The third book in my baseball letters trilogy is called Something to Write Home About (Random House, 2003). My two previous books, Baseball Letters (1996) and Every Pitcher Tells a Story, consist of handwritten letters from baseball players responding to questions that I had asked them about specific moments in their lives, both on or off the field.
For Something to Write Home About, I wanted to not only get the ballplayers to write some great inside stories, but to also include individuals who hadn't played the game, but who had a neat story or remembrance. I received letters from President George W. Bush, Senator Ted Kennedy, Bob Costas, actor Elliot Gould, astronaut Buzz Aldrin, former Secretary of Defense William Cohen, Peter Tork of the pop group The Monkees, Babe Ruth's almost 90-year-old daughter Julia Ruth Stevens, Martin Luther King's personal photographer and even a girl named Elizabeth Wrigley-Field, whose lifelong goal was to meet a guy named Alex Fenway-Park, so that they could swap stories about their unique names!.
As I was putting the book together, in October, 2001, I was watching the Yankees play in a playoff game. As I watched, the camera focused in on Sir Paul McCartney. He was at the game with his then fiancee Heather Mills. During the 7th inning stretch, they blasted The Beatles hit I Saw Her Standing There over the stadium loudspeakers. The cameraman caught McCartney getting up, mouthing the words and dancing joyfully to his song. It was a fun and impromptu moment.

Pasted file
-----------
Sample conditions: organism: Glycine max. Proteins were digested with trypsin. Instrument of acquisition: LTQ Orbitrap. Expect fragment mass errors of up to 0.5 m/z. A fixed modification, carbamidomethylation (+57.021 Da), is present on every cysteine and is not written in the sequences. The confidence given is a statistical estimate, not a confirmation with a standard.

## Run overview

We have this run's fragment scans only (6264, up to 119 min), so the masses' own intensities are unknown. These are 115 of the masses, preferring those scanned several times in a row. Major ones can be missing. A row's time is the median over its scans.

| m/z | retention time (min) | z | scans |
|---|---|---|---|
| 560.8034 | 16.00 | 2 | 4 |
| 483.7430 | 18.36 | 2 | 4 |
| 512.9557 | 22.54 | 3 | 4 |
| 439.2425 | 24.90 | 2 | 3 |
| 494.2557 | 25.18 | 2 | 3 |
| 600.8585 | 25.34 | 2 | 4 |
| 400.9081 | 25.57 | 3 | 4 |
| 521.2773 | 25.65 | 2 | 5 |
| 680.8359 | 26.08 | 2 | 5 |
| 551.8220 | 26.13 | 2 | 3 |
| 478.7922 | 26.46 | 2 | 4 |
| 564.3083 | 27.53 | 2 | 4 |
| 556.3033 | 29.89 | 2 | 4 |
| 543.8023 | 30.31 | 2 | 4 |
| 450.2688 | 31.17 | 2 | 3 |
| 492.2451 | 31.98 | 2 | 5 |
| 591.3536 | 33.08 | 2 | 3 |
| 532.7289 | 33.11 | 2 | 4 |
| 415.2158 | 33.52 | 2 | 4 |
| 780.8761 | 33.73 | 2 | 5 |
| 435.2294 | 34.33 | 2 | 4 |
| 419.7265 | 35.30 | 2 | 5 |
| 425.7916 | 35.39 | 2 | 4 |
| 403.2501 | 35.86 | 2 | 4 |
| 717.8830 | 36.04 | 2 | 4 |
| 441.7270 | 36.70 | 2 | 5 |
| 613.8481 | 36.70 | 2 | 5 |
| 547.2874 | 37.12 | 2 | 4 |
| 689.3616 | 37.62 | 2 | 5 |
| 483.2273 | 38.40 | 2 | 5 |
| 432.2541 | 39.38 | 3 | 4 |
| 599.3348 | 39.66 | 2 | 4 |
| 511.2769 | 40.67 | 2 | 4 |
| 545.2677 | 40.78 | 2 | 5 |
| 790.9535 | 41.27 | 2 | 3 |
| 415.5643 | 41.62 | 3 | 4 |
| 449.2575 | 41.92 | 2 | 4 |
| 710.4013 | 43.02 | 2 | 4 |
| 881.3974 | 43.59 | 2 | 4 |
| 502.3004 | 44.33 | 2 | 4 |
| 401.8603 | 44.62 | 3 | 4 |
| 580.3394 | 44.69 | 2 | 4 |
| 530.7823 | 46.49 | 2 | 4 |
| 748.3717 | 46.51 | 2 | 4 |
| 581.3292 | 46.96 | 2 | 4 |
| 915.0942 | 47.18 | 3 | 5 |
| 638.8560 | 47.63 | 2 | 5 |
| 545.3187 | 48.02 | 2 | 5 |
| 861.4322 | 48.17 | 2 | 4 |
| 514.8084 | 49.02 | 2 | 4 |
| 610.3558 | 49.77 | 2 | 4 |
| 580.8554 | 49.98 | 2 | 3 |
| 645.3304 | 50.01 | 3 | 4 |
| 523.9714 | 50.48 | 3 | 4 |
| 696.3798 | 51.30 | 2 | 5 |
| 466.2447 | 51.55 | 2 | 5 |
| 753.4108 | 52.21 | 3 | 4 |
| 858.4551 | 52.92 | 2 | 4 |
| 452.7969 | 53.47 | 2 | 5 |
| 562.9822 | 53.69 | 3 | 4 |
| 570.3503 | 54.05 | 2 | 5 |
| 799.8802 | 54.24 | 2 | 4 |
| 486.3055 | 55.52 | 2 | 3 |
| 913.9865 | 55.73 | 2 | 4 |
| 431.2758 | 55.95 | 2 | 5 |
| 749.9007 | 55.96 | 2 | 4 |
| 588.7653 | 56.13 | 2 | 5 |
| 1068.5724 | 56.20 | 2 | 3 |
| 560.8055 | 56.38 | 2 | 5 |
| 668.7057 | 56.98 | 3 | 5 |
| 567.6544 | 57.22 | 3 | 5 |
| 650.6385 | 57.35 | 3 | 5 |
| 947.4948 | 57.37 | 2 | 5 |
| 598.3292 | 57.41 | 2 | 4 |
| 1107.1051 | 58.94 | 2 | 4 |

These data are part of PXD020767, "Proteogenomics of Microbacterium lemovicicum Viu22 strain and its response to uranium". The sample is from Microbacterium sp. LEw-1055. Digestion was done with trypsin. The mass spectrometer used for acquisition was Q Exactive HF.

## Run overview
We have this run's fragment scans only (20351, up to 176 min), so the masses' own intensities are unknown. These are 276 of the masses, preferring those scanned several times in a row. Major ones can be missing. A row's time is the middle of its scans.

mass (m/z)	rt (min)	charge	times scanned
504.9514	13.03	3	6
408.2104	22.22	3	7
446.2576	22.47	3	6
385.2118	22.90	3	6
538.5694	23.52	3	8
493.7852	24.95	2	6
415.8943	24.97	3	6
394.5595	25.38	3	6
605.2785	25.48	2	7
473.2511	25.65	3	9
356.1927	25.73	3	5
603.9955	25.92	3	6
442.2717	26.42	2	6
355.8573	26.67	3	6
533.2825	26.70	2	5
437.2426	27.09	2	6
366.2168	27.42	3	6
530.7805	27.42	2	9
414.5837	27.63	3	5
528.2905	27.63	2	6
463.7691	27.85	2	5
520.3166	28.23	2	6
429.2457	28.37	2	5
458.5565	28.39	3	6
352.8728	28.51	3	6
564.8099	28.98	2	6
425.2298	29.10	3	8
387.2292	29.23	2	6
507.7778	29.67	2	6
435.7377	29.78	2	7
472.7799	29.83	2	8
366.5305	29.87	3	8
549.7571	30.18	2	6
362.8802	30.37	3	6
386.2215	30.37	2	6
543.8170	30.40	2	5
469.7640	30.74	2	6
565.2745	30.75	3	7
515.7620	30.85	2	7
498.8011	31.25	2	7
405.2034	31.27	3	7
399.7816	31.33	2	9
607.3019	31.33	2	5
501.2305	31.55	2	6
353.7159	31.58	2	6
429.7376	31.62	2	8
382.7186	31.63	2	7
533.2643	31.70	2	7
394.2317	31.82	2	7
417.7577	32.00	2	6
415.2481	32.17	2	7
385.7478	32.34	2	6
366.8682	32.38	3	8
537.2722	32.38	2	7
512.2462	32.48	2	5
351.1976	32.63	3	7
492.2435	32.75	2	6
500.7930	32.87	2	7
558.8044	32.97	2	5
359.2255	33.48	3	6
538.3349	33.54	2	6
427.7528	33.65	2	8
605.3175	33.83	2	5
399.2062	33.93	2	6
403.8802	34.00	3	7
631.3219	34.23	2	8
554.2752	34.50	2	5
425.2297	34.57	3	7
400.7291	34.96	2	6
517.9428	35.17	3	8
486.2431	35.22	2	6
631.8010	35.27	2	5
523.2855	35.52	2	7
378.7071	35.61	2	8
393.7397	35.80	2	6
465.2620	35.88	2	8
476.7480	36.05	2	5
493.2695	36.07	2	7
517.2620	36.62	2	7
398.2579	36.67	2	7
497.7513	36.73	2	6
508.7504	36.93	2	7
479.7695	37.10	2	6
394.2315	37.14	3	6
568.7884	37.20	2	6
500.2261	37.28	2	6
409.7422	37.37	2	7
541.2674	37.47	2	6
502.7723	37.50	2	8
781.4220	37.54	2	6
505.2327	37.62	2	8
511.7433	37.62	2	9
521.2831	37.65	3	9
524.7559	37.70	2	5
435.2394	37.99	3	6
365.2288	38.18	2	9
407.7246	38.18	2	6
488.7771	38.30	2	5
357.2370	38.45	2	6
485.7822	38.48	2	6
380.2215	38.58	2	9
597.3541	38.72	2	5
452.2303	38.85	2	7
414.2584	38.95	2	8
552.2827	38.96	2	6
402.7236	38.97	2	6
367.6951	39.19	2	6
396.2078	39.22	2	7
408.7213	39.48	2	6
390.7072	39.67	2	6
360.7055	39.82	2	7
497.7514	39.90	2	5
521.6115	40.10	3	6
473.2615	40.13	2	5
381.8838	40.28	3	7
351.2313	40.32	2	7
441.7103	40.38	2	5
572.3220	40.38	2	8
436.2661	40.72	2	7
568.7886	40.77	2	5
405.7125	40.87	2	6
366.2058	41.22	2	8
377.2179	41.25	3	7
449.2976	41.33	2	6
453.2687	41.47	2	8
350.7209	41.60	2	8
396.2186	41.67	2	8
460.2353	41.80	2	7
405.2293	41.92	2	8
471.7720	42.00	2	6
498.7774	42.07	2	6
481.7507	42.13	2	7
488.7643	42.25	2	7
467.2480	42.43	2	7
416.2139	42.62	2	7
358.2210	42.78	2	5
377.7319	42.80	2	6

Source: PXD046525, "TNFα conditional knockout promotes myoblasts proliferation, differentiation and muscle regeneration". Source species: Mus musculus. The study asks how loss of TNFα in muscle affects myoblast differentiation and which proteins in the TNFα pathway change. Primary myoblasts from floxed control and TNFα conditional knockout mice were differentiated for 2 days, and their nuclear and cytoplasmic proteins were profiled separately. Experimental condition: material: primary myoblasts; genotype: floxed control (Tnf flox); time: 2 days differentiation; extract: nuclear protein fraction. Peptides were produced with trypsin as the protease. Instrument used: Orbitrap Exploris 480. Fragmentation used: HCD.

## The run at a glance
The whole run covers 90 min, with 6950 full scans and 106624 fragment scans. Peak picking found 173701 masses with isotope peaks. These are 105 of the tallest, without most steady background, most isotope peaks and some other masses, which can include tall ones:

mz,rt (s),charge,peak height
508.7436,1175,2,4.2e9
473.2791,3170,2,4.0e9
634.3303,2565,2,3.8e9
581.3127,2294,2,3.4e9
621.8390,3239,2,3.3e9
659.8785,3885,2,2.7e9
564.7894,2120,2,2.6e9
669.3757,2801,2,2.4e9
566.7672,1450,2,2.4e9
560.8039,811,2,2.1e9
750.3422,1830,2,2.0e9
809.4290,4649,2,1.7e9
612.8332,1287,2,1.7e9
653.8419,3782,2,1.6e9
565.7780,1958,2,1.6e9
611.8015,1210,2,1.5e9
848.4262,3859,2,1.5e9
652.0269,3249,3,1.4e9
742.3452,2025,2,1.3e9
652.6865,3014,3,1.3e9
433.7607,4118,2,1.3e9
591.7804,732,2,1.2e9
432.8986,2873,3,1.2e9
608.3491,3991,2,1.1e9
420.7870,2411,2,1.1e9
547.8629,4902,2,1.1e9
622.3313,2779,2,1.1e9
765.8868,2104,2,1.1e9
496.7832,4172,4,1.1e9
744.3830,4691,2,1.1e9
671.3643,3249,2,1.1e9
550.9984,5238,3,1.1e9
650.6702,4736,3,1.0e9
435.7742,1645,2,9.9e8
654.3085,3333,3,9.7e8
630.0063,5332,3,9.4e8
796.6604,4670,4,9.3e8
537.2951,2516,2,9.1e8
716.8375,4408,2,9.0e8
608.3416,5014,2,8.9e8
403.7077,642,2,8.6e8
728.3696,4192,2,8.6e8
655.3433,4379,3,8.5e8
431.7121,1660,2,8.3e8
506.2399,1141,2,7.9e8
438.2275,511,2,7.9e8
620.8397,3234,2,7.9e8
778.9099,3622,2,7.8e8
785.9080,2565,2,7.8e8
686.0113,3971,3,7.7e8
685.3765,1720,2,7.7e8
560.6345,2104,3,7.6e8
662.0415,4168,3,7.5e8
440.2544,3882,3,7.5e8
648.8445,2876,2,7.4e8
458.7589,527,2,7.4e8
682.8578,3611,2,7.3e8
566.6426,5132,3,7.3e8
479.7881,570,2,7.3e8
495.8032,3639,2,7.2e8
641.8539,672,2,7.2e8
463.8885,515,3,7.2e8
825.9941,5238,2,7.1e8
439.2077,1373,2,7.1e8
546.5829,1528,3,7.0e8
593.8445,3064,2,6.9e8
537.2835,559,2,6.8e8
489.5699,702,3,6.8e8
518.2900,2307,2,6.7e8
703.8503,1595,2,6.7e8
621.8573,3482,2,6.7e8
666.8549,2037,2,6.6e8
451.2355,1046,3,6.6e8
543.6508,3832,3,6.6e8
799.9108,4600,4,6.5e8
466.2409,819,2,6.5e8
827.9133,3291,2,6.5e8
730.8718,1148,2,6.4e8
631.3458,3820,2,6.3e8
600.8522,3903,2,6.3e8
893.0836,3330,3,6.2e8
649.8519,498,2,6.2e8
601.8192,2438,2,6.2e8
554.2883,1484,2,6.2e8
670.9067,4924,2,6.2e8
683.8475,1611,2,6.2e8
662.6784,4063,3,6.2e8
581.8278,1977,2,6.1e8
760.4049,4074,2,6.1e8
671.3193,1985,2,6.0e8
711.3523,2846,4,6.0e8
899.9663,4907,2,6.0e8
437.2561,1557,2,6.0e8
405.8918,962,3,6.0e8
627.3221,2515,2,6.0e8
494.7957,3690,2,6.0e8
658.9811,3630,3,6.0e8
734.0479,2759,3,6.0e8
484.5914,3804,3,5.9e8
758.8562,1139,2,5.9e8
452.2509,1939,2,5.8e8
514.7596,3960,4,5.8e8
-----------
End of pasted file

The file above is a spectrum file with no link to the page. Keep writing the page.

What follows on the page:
The next day, I sent a letter to Sir Paul (no, I don't know him) asking him how he became a baseball fan and whether he enjoyed hearing one of his songs over the speakers at Yankee Stadium. In my letter, I explained the purpose of my book and expressed my desire to include his letter in it. Less than a month later (it was a Saturday), my doorbell rang. Standing on the porch was a Fed-Ex delivery man. As I took the package, I glanced at the address and saw that it was from McCartney's company in London. Paul had written back! I screamed to my wife: "This is Paul McCartney's letter!" Then, I tore open the envelope, excited to read it. Since I had told McCartney of my book, I was particularly thrilled because this letter signified that he thought enough of my work to want to participate in it.
Two items in his letter struck me immediately. The first was "Dear Seth." (I tried to imagine him sitting down in a quiet room and addressing a letter to me!) The second was when he wrote the word "Yeah." I thought McCartney writing the word "Yeah" was like Thomas Edison writing the words "light bulb" to a fan from his day.
Click here to see Liz Smith's column about McCartney's letter.